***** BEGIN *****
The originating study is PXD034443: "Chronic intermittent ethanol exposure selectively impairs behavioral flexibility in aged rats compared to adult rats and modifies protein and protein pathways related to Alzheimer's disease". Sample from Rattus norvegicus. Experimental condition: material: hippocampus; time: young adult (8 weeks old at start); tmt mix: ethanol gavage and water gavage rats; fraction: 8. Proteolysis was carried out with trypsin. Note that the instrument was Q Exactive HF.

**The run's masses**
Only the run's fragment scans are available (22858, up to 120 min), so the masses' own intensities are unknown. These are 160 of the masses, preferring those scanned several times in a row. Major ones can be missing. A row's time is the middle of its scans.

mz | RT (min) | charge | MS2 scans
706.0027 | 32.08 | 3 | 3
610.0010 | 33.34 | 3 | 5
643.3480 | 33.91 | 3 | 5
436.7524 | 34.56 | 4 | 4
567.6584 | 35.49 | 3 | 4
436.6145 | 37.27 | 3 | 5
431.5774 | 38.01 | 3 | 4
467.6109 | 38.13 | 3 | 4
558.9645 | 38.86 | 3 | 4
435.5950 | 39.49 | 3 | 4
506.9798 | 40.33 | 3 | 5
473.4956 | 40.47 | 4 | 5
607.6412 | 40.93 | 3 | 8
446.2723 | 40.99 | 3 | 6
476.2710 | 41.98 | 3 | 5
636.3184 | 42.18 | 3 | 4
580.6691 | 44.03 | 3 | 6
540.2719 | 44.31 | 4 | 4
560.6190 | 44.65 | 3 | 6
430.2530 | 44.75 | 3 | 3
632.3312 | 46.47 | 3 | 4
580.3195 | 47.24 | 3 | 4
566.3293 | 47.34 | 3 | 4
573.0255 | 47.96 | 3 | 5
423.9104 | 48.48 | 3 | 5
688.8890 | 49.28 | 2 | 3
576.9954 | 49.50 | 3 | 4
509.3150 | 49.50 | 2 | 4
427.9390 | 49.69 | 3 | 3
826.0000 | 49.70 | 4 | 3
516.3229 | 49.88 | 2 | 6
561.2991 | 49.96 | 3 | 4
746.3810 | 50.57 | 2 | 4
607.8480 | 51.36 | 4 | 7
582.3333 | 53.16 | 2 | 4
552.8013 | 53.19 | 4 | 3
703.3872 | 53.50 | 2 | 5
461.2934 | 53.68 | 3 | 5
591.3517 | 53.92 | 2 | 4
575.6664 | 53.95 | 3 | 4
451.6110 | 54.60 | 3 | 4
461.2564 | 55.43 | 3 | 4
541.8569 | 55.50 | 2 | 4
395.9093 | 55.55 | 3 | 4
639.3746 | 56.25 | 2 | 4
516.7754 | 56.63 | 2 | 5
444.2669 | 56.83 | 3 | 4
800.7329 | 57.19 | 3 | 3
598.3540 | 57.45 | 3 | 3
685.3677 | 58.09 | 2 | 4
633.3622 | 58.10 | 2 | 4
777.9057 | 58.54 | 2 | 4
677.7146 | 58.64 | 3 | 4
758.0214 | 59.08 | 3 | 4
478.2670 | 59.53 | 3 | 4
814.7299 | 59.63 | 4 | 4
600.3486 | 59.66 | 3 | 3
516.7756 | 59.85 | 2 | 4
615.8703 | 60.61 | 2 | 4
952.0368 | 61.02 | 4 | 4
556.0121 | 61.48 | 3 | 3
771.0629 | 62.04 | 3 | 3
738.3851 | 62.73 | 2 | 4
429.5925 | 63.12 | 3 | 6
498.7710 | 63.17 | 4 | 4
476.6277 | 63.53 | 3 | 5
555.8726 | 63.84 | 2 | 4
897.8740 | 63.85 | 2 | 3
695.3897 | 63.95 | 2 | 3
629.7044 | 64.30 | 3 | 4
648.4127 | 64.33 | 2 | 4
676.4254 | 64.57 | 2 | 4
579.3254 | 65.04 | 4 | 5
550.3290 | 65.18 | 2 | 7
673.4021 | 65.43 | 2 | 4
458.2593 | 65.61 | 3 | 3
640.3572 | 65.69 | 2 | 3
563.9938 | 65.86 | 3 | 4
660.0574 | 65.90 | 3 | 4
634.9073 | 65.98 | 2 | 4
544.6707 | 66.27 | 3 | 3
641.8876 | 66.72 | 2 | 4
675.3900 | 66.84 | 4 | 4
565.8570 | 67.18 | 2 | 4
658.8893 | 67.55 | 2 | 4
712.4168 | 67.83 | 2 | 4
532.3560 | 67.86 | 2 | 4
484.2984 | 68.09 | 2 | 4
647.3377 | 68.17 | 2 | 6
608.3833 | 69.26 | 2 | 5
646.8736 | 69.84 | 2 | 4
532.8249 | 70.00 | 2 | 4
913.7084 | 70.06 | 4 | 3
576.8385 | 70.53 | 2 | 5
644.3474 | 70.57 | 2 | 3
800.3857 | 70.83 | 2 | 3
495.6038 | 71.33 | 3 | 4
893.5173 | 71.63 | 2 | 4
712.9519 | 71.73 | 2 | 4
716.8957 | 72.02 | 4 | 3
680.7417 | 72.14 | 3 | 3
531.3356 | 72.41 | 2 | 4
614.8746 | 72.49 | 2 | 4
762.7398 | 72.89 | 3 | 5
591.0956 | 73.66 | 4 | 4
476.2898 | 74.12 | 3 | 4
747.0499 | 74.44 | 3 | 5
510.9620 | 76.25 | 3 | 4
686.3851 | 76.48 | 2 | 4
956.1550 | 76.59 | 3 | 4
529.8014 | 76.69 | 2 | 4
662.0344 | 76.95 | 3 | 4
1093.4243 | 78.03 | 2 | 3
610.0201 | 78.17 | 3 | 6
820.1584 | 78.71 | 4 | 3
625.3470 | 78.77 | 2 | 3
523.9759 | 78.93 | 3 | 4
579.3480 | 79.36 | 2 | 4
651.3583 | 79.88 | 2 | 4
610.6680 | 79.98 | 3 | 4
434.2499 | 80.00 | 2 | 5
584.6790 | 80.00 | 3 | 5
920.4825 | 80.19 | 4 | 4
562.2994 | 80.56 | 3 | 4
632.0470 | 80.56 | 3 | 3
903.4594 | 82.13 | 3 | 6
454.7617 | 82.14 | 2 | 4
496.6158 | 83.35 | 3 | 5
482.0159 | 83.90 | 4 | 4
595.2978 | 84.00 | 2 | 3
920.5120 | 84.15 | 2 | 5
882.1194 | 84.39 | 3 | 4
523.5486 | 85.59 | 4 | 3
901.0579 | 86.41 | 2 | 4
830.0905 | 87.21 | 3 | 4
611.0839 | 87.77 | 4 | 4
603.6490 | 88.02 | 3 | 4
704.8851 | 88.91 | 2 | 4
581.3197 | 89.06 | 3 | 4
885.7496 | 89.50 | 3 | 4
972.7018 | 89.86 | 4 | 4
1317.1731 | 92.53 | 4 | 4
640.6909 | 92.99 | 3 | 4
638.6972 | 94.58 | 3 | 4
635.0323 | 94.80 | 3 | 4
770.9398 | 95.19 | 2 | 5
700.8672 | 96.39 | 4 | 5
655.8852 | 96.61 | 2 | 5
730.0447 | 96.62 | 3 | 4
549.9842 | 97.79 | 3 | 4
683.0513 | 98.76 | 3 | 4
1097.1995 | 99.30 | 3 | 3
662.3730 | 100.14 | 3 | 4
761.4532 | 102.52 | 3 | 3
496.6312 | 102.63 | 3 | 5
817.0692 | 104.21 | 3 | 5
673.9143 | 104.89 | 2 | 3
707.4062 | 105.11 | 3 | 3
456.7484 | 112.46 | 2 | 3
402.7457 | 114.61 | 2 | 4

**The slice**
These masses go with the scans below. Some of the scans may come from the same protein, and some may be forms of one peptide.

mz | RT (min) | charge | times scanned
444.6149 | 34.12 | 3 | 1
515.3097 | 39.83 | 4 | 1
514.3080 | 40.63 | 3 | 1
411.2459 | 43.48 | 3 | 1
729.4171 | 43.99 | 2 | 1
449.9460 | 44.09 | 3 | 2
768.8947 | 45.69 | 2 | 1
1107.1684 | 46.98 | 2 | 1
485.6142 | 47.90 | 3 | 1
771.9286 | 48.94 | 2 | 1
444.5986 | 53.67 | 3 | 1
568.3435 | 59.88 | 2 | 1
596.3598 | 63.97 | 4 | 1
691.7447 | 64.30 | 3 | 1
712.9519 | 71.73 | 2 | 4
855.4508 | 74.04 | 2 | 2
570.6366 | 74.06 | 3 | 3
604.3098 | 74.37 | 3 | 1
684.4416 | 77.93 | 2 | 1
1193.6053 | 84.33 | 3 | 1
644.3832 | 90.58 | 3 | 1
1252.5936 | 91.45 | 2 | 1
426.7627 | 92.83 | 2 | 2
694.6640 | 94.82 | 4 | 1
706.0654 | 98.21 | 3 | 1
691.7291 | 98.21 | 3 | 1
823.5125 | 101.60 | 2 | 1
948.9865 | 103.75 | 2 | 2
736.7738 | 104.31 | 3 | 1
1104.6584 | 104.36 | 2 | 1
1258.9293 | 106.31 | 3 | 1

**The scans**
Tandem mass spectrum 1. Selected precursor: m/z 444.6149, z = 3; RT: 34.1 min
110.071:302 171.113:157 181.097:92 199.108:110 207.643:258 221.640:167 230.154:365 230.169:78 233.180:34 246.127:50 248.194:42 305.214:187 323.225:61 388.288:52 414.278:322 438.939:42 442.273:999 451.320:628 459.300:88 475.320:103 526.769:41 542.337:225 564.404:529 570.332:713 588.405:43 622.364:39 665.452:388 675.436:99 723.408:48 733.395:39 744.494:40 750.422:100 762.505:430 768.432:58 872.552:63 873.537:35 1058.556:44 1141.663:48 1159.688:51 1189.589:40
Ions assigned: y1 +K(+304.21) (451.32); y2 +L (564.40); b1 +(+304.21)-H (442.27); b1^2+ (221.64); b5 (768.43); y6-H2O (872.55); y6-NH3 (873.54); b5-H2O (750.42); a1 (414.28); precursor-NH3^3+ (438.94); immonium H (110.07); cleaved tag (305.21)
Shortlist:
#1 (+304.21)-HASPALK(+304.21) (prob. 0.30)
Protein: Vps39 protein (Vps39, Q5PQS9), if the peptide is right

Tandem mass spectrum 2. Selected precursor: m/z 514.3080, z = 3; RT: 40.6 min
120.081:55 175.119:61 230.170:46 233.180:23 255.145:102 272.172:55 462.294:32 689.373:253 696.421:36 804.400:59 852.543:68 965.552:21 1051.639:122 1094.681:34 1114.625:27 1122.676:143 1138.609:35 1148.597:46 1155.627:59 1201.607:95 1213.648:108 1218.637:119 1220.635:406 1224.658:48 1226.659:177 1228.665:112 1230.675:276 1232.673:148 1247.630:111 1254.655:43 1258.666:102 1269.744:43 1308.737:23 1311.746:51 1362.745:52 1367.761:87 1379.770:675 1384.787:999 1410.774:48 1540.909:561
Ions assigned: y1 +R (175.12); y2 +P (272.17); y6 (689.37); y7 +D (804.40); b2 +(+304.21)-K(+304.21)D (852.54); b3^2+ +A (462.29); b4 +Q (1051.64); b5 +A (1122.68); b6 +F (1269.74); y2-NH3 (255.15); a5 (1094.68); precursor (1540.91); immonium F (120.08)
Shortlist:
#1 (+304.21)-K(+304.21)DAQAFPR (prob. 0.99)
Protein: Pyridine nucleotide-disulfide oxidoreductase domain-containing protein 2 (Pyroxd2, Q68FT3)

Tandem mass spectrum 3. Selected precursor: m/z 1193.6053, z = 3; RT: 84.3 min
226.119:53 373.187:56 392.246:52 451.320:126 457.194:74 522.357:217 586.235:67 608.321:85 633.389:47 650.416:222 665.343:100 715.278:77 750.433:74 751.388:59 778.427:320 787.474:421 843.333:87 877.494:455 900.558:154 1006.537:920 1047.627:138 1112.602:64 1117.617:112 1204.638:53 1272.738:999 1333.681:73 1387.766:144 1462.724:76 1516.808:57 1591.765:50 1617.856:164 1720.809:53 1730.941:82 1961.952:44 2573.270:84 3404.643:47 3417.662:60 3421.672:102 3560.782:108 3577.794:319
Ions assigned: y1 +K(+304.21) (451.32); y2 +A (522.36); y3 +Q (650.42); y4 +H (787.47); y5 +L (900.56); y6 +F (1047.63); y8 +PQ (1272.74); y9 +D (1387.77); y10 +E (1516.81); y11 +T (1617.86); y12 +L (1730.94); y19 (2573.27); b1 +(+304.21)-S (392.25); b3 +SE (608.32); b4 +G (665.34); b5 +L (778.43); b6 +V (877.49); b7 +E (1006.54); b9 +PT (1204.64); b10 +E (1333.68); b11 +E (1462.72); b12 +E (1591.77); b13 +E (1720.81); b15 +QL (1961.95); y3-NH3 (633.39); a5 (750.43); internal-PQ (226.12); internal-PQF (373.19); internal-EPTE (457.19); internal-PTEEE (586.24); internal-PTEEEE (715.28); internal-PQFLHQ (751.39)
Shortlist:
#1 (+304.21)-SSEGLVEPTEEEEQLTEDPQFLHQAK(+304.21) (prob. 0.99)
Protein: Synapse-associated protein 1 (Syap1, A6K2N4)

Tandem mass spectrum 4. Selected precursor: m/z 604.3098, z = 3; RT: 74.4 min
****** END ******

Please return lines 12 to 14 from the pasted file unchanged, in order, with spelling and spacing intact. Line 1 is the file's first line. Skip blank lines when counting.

467.6109 | 38.13 | 3 | 4
558.9645 | 38.86 | 3 | 4
435.5950 | 39.49 | 3 | 4